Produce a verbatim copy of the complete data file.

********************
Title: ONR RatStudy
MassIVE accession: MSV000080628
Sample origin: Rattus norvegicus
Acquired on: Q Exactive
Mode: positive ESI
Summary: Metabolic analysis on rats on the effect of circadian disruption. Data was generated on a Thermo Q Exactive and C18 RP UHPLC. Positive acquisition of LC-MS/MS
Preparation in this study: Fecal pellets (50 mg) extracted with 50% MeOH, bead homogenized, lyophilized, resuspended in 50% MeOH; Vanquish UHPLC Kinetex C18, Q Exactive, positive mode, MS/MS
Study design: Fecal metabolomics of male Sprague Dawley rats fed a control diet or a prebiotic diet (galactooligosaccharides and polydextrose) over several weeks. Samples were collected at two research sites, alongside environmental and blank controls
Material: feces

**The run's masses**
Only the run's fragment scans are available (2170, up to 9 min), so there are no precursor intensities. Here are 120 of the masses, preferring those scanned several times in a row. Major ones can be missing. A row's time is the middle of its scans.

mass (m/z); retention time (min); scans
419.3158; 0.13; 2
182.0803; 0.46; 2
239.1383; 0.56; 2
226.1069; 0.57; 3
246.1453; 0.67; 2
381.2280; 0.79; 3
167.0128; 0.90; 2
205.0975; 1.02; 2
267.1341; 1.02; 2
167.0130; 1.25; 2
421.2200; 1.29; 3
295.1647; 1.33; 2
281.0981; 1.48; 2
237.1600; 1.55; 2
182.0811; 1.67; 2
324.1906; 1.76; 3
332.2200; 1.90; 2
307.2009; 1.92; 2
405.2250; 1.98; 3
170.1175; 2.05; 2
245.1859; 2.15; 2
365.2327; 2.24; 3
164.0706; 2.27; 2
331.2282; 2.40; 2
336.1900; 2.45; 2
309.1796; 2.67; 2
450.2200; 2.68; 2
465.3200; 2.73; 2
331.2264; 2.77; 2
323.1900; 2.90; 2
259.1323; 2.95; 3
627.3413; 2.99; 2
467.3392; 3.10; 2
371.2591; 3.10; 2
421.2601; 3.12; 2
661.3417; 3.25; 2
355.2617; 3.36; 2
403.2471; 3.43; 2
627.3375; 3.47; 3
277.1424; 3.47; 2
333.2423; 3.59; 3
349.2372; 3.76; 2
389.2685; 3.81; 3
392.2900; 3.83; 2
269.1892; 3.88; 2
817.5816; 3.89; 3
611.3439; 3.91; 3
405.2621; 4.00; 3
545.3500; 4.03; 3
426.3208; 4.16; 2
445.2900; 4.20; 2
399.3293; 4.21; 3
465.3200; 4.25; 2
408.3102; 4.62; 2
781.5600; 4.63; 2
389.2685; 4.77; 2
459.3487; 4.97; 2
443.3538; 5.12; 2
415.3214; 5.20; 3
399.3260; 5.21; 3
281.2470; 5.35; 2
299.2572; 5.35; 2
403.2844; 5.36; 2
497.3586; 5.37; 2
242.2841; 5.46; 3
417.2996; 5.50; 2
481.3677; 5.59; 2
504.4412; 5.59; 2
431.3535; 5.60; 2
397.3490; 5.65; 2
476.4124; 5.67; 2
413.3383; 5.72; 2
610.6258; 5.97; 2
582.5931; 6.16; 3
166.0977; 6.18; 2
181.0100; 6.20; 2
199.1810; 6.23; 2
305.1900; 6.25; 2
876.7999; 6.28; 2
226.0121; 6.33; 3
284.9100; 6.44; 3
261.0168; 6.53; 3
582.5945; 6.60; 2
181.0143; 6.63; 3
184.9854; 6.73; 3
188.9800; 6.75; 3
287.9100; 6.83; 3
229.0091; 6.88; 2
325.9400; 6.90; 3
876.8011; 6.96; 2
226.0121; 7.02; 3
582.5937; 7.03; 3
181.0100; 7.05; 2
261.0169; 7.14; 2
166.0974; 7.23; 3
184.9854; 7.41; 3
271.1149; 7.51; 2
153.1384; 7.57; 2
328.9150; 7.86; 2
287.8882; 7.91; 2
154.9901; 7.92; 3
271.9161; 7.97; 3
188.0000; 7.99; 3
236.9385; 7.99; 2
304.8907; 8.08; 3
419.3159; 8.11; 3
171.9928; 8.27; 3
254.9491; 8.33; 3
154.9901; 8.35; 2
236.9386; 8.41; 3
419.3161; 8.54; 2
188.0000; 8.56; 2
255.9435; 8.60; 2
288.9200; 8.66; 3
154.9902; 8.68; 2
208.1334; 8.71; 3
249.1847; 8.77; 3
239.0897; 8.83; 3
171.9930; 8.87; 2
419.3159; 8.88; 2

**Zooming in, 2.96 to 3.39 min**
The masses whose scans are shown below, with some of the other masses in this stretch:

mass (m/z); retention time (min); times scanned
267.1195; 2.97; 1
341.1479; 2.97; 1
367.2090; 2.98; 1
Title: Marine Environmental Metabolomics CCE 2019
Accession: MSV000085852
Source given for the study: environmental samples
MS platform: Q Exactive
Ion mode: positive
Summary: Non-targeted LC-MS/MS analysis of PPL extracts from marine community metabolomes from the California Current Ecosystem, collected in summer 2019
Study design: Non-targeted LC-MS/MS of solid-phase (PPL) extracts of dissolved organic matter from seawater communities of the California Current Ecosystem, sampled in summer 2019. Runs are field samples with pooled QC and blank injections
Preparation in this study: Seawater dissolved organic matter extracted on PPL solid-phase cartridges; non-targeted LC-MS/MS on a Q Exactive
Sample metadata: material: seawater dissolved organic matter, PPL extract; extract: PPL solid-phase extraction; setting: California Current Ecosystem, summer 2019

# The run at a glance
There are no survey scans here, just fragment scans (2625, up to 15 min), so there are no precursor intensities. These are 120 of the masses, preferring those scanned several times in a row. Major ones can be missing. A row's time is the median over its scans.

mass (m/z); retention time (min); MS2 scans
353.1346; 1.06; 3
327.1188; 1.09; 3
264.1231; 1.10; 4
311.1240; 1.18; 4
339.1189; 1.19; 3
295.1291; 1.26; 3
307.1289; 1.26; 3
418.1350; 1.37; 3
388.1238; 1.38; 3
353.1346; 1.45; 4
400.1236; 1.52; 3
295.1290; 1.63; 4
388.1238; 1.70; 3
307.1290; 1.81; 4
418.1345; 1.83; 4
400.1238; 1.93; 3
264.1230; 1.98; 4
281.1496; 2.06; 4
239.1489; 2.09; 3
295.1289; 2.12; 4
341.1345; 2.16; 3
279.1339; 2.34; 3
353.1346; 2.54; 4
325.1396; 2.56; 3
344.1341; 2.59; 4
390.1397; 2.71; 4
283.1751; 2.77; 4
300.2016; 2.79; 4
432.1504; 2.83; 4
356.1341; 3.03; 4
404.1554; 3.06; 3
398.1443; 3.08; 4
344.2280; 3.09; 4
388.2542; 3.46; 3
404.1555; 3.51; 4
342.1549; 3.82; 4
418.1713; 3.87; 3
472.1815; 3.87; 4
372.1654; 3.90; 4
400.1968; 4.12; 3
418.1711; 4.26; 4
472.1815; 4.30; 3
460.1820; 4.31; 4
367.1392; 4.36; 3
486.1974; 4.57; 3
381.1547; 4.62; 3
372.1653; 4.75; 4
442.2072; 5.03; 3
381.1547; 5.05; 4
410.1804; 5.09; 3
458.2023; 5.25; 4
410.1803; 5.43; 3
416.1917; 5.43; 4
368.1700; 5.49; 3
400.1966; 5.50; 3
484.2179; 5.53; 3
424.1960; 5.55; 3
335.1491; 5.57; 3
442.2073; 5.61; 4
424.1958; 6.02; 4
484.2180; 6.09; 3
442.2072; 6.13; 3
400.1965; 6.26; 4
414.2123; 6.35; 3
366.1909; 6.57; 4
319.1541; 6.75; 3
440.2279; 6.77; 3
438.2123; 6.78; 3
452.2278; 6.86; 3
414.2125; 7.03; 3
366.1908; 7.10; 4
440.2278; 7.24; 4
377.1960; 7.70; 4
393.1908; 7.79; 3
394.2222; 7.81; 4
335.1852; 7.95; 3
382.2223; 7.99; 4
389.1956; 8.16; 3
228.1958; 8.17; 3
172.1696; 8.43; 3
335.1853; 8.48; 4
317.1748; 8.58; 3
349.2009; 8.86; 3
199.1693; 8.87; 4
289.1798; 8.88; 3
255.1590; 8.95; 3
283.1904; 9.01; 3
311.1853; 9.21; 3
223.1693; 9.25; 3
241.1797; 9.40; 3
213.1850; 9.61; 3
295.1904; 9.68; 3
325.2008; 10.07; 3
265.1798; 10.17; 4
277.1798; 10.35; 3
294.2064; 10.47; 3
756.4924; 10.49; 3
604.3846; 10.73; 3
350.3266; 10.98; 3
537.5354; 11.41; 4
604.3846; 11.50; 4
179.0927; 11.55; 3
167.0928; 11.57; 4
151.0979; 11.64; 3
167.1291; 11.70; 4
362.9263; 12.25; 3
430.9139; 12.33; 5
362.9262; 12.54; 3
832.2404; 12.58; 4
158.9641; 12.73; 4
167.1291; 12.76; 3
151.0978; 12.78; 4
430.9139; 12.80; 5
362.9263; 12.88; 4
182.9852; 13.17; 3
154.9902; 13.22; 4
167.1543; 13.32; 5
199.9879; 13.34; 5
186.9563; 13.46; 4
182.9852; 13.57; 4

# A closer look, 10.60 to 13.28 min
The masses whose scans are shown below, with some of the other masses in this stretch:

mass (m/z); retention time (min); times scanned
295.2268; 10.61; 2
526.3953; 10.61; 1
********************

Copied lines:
Title: ONR RatStudy
MassIVE accession: MSV000080628
Sample origin: Rattus norvegicus
Acquired on: Q Exactive
Mode: positive ESI
Summary: Metabolic analysis on rats on the effect of circadian disruption. Data was generated on a Thermo Q Exactive and C18 RP UHPLC. Positive acquisition of LC-MS/MS
Preparation in this study: Fecal pellets (50 mg) extracted with 50% MeOH, bead homogenized, lyophilized, resuspended in 50% MeOH; Vanquish UHPLC Kinetex C18, Q Exactive, positive mode, MS/MS
Study design: Fecal metabolomics of male Sprague Dawley rats fed a control diet or a prebiotic diet (galactooligosaccharides and polydextrose) over several weeks. Samples were collected at two research sites, alongside environmental and blank controls
Material: feces

**The run's masses**
Only the run's fragment scans are available (2170, up to 9 min), so there are no precursor intensities. Here are 120 of the masses, preferring those scanned several times in a row. Major ones can be missing. A row's time is the middle of its scans.

mass (m/z); retention time (min); scans
419.3158; 0.13; 2
182.0803; 0.46; 2
239.1383; 0.56; 2
226.1069; 0.57; 3
246.1453; 0.67; 2
381.2280; 0.79; 3
167.0128; 0.90; 2
205.0975; 1.02; 2
267.1341; 1.02; 2
167.0130; 1.25; 2
421.2200; 1.29; 3
295.1647; 1.33; 2
281.0981; 1.48; 2
237.1600; 1.55; 2
182.0811; 1.67; 2
324.1906; 1.76; 3
332.2200; 1.90; 2
307.2009; 1.92; 2
405.2250; 1.98; 3
170.1175; 2.05; 2
245.1859; 2.15; 2
365.2327; 2.24; 3
164.0706; 2.27; 2
331.2282; 2.40; 2
336.1900; 2.45; 2
309.1796; 2.67; 2
450.2200; 2.68; 2
465.3200; 2.73; 2
331.2264; 2.77; 2
323.1900; 2.90; 2
259.1323; 2.95; 3
627.3413; 2.99; 2
467.3392; 3.10; 2
371.2591; 3.10; 2
421.2601; 3.12; 2
661.3417; 3.25; 2
355.2617; 3.36; 2
403.2471; 3.43; 2
627.3375; 3.47; 3
277.1424; 3.47; 2
333.2423; 3.59; 3
349.2372; 3.76; 2
389.2685; 3.81; 3
392.2900; 3.83; 2
269.1892; 3.88; 2
817.5816; 3.89; 3
611.3439; 3.91; 3
405.2621; 4.00; 3
545.3500; 4.03; 3
426.3208; 4.16; 2
445.2900; 4.20; 2
399.3293; 4.21; 3
465.3200; 4.25; 2
408.3102; 4.62; 2
781.5600; 4.63; 2
389.2685; 4.77; 2
459.3487; 4.97; 2
443.3538; 5.12; 2
415.3214; 5.20; 3
399.3260; 5.21; 3
281.2470; 5.35; 2
299.2572; 5.35; 2
403.2844; 5.36; 2
497.3586; 5.37; 2
242.2841; 5.46; 3
417.2996; 5.50; 2
481.3677; 5.59; 2
504.4412; 5.59; 2
431.3535; 5.60; 2
397.3490; 5.65; 2
476.4124; 5.67; 2
413.3383; 5.72; 2
610.6258; 5.97; 2
582.5931; 6.16; 3
166.0977; 6.18; 2
181.0100; 6.20; 2
199.1810; 6.23; 2
305.1900; 6.25; 2
876.7999; 6.28; 2
226.0121; 6.33; 3
284.9100; 6.44; 3
261.0168; 6.53; 3
582.5945; 6.60; 2
181.0143; 6.63; 3
184.9854; 6.73; 3
188.9800; 6.75; 3
287.9100; 6.83; 3
229.0091; 6.88; 2
325.9400; 6.90; 3
876.8011; 6.96; 2
226.0121; 7.02; 3
582.5937; 7.03; 3
181.0100; 7.05; 2
261.0169; 7.14; 2
166.0974; 7.23; 3
184.9854; 7.41; 3
271.1149; 7.51; 2
153.1384; 7.57; 2
328.9150; 7.86; 2
287.8882; 7.91; 2
154.9901; 7.92; 3
271.9161; 7.97; 3
188.0000; 7.99; 3
236.9385; 7.99; 2
304.8907; 8.08; 3
419.3159; 8.11; 3
171.9928; 8.27; 3
254.9491; 8.33; 3
154.9901; 8.35; 2
236.9386; 8.41; 3
419.3161; 8.54; 2
188.0000; 8.56; 2
255.9435; 8.60; 2
288.9200; 8.66; 3
154.9902; 8.68; 2
208.1334; 8.71; 3
249.1847; 8.77; 3
239.0897; 8.83; 3
171.9930; 8.87; 2
419.3159; 8.88; 2

**Zooming in, 2.96 to 3.39 min**
The masses whose scans are shown below, with some of the other masses in this stretch:

mass (m/z); retention time (min); times scanned
267.1195; 2.97; 1
341.1479; 2.97; 1
367.2090; 2.98; 1
Title: Marine Environmental Metabolomics CCE 2019
Accession: MSV000085852
Source given for the study: environmental samples
MS platform: Q Exactive
Ion mode: positive
Summary: Non-targeted LC-MS/MS analysis of PPL extracts from marine community metabolomes from the California Current Ecosystem, collected in summer 2019
Study design: Non-targeted LC-MS/MS of solid-phase (PPL) extracts of dissolved organic matter from seawater communities of the California Current Ecosystem, sampled in summer 2019. Runs are field samples with pooled QC and blank injections
Preparation in this study: Seawater dissolved organic matter extracted on PPL solid-phase cartridges; non-targeted LC-MS/MS on a Q Exactive
Sample metadata: material: seawater dissolved organic matter, PPL extract; extract: PPL solid-phase extraction; setting: California Current Ecosystem, summer 2019

# The run at a glance
There are no survey scans here, just fragment scans (2625, up to 15 min), so there are no precursor intensities. These are 120 of the masses, preferring those scanned several times in a row. Major ones can be missing. A row's time is the median over its scans.

mass (m/z); retention time (min); MS2 scans
353.1346; 1.06; 3
327.1188; 1.09; 3
264.1231; 1.10; 4
311.1240; 1.18; 4
339.1189; 1.19; 3
295.1291; 1.26; 3
307.1289; 1.26; 3
418.1350; 1.37; 3
388.1238; 1.38; 3
353.1346; 1.45; 4
400.1236; 1.52; 3
295.1290; 1.63; 4
388.1238; 1.70; 3
307.1290; 1.81; 4
418.1345; 1.83; 4
400.1238; 1.93; 3
264.1230; 1.98; 4
281.1496; 2.06; 4
239.1489; 2.09; 3
295.1289; 2.12; 4
341.1345; 2.16; 3
279.1339; 2.34; 3
353.1346; 2.54; 4
325.1396; 2.56; 3
344.1341; 2.59; 4
390.1397; 2.71; 4
283.1751; 2.77; 4
300.2016; 2.79; 4
432.1504; 2.83; 4
356.1341; 3.03; 4
404.1554; 3.06; 3
398.1443; 3.08; 4
344.2280; 3.09; 4
388.2542; 3.46; 3
404.1555; 3.51; 4
342.1549; 3.82; 4
418.1713; 3.87; 3
472.1815; 3.87; 4
372.1654; 3.90; 4
400.1968; 4.12; 3
418.1711; 4.26; 4
472.1815; 4.30; 3
460.1820; 4.31; 4
367.1392; 4.36; 3
486.1974; 4.57; 3
381.1547; 4.62; 3
372.1653; 4.75; 4
442.2072; 5.03; 3
381.1547; 5.05; 4
410.1804; 5.09; 3
458.2023; 5.25; 4
410.1803; 5.43; 3
416.1917; 5.43; 4
368.1700; 5.49; 3
400.1966; 5.50; 3
484.2179; 5.53; 3
424.1960; 5.55; 3
335.1491; 5.57; 3
442.2073; 5.61; 4
424.1958; 6.02; 4
484.2180; 6.09; 3
442.2072; 6.13; 3
400.1965; 6.26; 4
414.2123; 6.35; 3
366.1909; 6.57; 4
319.1541; 6.75; 3
440.2279; 6.77; 3
438.2123; 6.78; 3
452.2278; 6.86; 3
414.2125; 7.03; 3
366.1908; 7.10; 4
440.2278; 7.24; 4
377.1960; 7.70; 4
393.1908; 7.79; 3
394.2222; 7.81; 4
335.1852; 7.95; 3
382.2223; 7.99; 4
389.1956; 8.16; 3
228.1958; 8.17; 3
172.1696; 8.43; 3
335.1853; 8.48; 4
317.1748; 8.58; 3
349.2009; 8.86; 3
199.1693; 8.87; 4
289.1798; 8.88; 3
255.1590; 8.95; 3
283.1904; 9.01; 3
311.1853; 9.21; 3
223.1693; 9.25; 3
241.1797; 9.40; 3
213.1850; 9.61; 3
295.1904; 9.68; 3
325.2008; 10.07; 3
265.1798; 10.17; 4
277.1798; 10.35; 3
294.2064; 10.47; 3
756.4924; 10.49; 3
604.3846; 10.73; 3
350.3266; 10.98; 3
537.5354; 11.41; 4
604.3846; 11.50; 4
179.0927; 11.55; 3
167.0928; 11.57; 4
151.0979; 11.64; 3
167.1291; 11.70; 4
362.9263; 12.25; 3
430.9139; 12.33; 5
362.9262; 12.54; 3
832.2404; 12.58; 4
158.9641; 12.73; 4
167.1291; 12.76; 3
151.0978; 12.78; 4
430.9139; 12.80; 5
362.9263; 12.88; 4
182.9852; 13.17; 3
154.9902; 13.22; 4
167.1543; 13.32; 5
199.9879; 13.34; 5
186.9563; 13.46; 4
182.9852; 13.57; 4

# A closer look, 10.60 to 13.28 min
The masses whose scans are shown below, with some of the other masses in this stretch:

mass (m/z); retention time (min); times scanned
295.2268; 10.61; 2
526.3953; 10.61; 1